9. LAM (1 comments.) says:

    You mention custom post types and menu management as if they were meant only for developers and not users. Sure, in the first instance they are meant for developers. But everything that a developer makes is used by a user. The biggest problem for non-technical WordPress users has been making menus without hacking theme code. Custom menus in WordPress 3.0 is huge. It’s a win for developers and users alike.

  10. Jake Spurlock (3 comments.) says:

    I am simply smitten by custom post types. So rad…

  11. Marko says:

    I’m flabbergasted. How could you -not- be happy with the new features in 3.0? I’ve never been more excited about a new WP release. Custom post types are a GREAT addition, making it so much easier to use WP as a proper cms, without the aid of extra plugins. And the menu editor is another great feature which contributes to that as well.

    Those were two missing links in WP, really. So far the only way to categorize posts was, well.. categories. Those are alright when you’re blogging about a single thing, let’s say books. Then categories are fine; fiction, non-fiction, etc. But what if you have different types of content? What if you have products, news, FAQs etc? Shove them all under posts, with a buttload of categories which have nothing to do with each other? No, that doesn’t work at all. Try explaining that to clients, that they have to click ‘add new’ at posts, and then select all the right categories for it to work properly. Very clumsy and counter intuitive.

    WP3.0 is a huge step forward.

    • Keith Dsouza (82 comments.) says:

      Why am I -flabbergasted- is because, this feature will hardly be used by end users, how many of the general public do you think will make use of this feature?

      Do anyone even care about this. Of course WordPress took a big step ahead with the CMS philosophy, however, it does not mean that it is useful for each and every individual.

      For me this feature does not mean anything, because WordPress in itself was a blogging platform since inception, the CMS features are addition to what WordPress had, not a wonderful feature everyone had been waiting for…

      BTW, Thanks for your insight I do appreciate it.

      • Jan Jaap (2 comments.) says:

        My comment would be, does every major update have to incorporate an additional feature set which is used by the masses.

        As mentioned, this a huge step forward for advanced users which use the software not only for blogging but for managing their entire contetn.

      • John P. Bloch (3 comments.) says:


        I admit that the full benefits to end users of things like custom post types, etc. may not be evident at the moment; but that will change. Once plugin and theme authors have had a chance to really leverage these new features, many will find themselves wondering how they got along without them at all. For example, the guys that use the wp-ecommerce plugin are supposedly refactoring the plugin to use post types, thus making their whole plugin more intuitive and efficient. Or podcasting plugins. As custom post types, bloggers will no longer have to hack normal posts, but can have both, keeping them distinct. Portfolio plugins for creative businesses, separating the news releases from blog posts on a single website, separate header footer, and sidebar menus that are all easily and intuitively maintainable, adding CRM capabilities to manage customers on WP without needing to give them a username; these are all things that are easily done with new features in 3.0, and they’re just waiting for plugin and theme developers to make them doable for end users.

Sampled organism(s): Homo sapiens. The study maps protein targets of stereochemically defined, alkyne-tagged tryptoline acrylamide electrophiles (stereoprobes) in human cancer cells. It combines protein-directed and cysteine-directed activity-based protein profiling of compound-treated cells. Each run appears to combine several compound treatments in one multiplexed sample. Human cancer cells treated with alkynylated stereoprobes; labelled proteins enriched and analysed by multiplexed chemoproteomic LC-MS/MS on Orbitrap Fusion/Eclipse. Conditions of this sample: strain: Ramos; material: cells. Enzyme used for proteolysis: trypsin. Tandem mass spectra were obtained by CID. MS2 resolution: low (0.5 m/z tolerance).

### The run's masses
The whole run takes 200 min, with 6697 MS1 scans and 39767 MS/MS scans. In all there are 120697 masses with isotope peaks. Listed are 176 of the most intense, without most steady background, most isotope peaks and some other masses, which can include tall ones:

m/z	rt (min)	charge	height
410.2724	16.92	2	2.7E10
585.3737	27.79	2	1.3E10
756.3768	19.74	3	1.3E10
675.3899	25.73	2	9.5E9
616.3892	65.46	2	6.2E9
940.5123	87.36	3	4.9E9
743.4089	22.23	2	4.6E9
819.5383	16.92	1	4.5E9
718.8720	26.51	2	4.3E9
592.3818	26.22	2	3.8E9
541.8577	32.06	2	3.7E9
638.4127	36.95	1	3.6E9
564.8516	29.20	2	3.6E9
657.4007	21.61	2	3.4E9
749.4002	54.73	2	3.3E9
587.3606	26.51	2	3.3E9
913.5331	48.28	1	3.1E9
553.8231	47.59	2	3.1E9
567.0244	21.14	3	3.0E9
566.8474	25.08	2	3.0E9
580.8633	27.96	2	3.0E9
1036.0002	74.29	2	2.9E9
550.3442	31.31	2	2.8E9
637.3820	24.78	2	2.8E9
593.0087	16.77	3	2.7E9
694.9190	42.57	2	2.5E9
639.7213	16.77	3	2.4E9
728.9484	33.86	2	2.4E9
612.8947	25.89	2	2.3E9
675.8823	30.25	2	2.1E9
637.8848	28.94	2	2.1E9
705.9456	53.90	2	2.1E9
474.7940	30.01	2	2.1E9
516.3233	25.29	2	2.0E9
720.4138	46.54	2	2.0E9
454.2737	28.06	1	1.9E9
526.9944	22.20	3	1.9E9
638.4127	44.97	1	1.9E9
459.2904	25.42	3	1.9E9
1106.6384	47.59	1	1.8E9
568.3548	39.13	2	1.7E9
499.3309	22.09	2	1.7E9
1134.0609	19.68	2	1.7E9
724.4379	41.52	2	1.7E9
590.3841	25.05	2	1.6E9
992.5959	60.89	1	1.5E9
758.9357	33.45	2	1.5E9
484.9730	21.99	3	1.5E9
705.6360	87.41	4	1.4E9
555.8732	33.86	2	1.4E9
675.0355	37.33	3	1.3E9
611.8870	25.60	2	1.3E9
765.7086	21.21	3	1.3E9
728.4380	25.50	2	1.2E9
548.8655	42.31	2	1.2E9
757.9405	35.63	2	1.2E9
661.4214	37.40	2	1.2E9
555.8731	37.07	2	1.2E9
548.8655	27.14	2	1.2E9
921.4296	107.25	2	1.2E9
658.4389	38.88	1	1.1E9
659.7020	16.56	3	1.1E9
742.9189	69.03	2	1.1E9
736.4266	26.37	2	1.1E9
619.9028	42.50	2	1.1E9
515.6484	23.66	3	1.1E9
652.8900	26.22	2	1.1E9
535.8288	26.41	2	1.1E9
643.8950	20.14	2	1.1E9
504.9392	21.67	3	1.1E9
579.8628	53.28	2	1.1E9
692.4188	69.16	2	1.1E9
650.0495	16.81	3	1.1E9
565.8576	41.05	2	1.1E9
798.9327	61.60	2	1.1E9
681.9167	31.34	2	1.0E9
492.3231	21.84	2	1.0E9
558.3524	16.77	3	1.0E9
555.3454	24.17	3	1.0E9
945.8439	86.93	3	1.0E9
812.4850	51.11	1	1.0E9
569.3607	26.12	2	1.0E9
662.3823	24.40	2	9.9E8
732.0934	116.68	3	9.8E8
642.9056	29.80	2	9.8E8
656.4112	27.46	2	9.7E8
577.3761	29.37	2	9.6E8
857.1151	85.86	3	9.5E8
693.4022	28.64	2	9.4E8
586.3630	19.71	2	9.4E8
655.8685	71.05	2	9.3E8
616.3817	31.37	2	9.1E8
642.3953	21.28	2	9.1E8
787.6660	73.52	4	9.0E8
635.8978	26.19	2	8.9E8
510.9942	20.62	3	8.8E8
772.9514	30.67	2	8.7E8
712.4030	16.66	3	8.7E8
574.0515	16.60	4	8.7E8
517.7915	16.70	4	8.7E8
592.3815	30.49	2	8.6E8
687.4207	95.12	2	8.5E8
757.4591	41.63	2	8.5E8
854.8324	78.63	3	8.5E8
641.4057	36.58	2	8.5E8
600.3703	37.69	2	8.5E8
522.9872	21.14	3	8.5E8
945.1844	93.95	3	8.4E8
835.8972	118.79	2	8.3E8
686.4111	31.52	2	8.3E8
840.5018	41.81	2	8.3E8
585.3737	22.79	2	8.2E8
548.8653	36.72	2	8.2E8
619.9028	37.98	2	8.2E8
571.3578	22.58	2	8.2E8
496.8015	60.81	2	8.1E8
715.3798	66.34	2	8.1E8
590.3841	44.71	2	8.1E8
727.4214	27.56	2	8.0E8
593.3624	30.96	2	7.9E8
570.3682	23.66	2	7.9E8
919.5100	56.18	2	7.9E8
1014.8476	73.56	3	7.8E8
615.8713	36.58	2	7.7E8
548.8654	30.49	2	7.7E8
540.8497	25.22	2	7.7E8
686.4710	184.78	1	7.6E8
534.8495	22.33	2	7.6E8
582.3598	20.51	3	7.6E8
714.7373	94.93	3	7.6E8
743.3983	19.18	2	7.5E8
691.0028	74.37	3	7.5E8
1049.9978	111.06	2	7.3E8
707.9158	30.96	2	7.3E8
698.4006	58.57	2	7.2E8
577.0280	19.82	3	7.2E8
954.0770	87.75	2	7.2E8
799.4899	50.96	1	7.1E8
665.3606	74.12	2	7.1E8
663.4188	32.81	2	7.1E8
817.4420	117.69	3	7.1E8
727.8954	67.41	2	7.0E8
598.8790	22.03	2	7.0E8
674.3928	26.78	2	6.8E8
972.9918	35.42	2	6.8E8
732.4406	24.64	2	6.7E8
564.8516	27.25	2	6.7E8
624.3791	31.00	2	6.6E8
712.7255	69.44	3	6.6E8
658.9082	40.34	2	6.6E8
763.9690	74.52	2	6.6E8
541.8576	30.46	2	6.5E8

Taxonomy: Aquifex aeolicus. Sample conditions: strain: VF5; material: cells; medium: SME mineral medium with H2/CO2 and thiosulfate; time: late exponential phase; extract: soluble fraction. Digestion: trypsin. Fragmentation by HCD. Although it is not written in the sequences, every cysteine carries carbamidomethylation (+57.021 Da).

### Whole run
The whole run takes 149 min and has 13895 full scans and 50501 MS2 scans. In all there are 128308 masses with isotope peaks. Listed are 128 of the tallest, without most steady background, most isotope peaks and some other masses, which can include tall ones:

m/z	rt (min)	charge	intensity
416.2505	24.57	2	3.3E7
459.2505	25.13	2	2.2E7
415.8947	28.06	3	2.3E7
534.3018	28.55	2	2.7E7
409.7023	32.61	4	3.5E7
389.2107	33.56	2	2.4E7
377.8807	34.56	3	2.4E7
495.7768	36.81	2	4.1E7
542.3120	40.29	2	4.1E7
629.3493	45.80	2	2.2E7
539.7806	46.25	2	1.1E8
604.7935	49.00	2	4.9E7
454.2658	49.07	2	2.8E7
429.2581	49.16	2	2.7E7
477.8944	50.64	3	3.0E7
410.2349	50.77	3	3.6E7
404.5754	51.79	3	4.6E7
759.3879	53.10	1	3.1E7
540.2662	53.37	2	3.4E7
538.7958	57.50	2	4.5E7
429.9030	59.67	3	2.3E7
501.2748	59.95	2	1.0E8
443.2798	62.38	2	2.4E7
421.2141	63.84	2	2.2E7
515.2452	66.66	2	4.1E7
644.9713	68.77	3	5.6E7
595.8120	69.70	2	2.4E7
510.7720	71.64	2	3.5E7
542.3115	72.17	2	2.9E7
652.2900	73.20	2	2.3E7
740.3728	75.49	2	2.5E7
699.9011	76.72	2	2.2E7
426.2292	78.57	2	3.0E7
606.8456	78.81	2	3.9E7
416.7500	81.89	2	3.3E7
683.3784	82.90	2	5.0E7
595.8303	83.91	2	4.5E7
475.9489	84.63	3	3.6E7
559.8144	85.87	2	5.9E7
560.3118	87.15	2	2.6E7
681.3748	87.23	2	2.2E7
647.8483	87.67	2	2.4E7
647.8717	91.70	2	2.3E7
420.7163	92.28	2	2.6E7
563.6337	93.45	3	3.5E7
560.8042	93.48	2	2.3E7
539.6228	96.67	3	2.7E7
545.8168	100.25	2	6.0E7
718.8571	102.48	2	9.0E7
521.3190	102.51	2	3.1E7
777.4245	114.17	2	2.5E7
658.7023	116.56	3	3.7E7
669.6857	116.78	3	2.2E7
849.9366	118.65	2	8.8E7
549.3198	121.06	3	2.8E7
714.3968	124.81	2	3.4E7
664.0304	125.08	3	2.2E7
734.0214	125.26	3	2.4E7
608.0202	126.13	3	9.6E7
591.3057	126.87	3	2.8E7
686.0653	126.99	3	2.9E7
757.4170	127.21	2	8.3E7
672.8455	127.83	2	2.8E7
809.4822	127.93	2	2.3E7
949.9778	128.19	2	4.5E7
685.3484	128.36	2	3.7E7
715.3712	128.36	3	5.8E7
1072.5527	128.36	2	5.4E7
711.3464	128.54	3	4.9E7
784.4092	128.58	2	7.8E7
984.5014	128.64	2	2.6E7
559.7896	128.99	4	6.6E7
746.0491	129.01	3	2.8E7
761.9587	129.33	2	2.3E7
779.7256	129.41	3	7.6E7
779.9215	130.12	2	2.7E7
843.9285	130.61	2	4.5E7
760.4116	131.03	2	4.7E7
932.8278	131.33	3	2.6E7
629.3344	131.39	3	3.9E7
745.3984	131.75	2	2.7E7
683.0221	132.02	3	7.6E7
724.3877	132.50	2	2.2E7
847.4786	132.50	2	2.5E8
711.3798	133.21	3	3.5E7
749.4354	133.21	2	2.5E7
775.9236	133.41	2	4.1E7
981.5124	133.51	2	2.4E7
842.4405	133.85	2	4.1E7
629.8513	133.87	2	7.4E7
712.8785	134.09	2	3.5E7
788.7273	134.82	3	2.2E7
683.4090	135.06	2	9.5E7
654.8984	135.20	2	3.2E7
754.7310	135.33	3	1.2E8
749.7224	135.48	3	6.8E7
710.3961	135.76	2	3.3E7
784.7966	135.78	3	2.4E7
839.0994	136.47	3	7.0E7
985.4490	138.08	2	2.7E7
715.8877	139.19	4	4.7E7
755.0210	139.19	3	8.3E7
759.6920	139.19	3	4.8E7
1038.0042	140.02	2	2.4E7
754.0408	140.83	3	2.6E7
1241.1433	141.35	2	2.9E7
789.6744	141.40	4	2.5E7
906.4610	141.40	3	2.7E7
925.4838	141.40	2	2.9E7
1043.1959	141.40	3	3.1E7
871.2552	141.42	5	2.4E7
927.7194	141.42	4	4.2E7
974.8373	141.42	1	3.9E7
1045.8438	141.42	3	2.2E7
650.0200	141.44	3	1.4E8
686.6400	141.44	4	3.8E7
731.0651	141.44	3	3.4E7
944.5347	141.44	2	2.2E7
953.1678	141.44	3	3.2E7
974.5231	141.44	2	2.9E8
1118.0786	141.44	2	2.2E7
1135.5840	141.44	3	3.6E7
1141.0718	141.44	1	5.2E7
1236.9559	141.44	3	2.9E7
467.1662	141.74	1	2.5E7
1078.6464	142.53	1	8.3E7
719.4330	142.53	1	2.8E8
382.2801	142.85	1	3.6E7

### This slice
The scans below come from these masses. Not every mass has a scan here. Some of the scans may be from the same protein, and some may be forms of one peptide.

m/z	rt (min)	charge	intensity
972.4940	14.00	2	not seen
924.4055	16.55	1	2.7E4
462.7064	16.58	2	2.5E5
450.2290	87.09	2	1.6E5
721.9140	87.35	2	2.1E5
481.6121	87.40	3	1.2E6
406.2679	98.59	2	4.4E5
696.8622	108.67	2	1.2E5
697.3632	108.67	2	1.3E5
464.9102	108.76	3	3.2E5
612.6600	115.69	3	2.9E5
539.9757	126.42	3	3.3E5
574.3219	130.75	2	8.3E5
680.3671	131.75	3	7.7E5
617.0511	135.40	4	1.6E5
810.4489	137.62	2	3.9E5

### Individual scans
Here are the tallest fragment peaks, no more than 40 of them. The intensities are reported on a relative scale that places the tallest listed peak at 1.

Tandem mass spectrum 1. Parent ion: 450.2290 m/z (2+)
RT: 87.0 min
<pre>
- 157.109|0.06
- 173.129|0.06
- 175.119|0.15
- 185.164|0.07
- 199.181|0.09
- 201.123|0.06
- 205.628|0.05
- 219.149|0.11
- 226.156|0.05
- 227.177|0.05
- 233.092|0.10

Perhaps one thing that you already thought was genuinely and immediately useful to the end user, though, is the new update functionality for plugins.

        My main point, though, is that WordPress 3.0 has only been out for 4 days. That’s not enough time for plugin and theme developers to really get this new functionality into your hands. Give it time before you pass judgement on the new features that may not seem applicable to the end user (even if that judgement isn’t necessarily bad).

      • Marko says:

        I agree, for straightforward bloggers it doesn’t offer much news. But WP already was the best available platform for that ;) I’m curious to know, what kind of features would you like to see added for end users?

      • chris howard (4 comments.) says:

        I’m with Keith. For many users they’ll look at WP3 and say “what’s all the fuss about?”

        It’s easy for folks here to say “WP3 rocks”, but you get the impression they’re all fairly WP3 expert.

        I’m pissed that all the hype about custom post types but there’s no interface to them! WTF? Why give something to users before it’s ready for them to use? Or at least why make such a big deal about it when it’s only of usable by developers at the moment?

        When I first heard custom post types were coming i was over the moon. Woot! And then I found out there’s no interface. Why? How hard would it have been?

        WP3 is a let down for the end user. It has a little candy – eg menus and customization – but other features aren’t available to theme if their dev doesn’t provide it.

        (It reminds me of OS X Snow Leopard. A little bit of candy for users, but most of the benefits were under the hood.)

        The best new feature, I think, is the editor css, so you can make the editor WYSIWYG with the site. Shame it’s still dev dependent, though.

        WP is not overly user friendly. And even Matt admits as much, and says improving that is a goal for WP. WP3 makes some small steps in the right direction.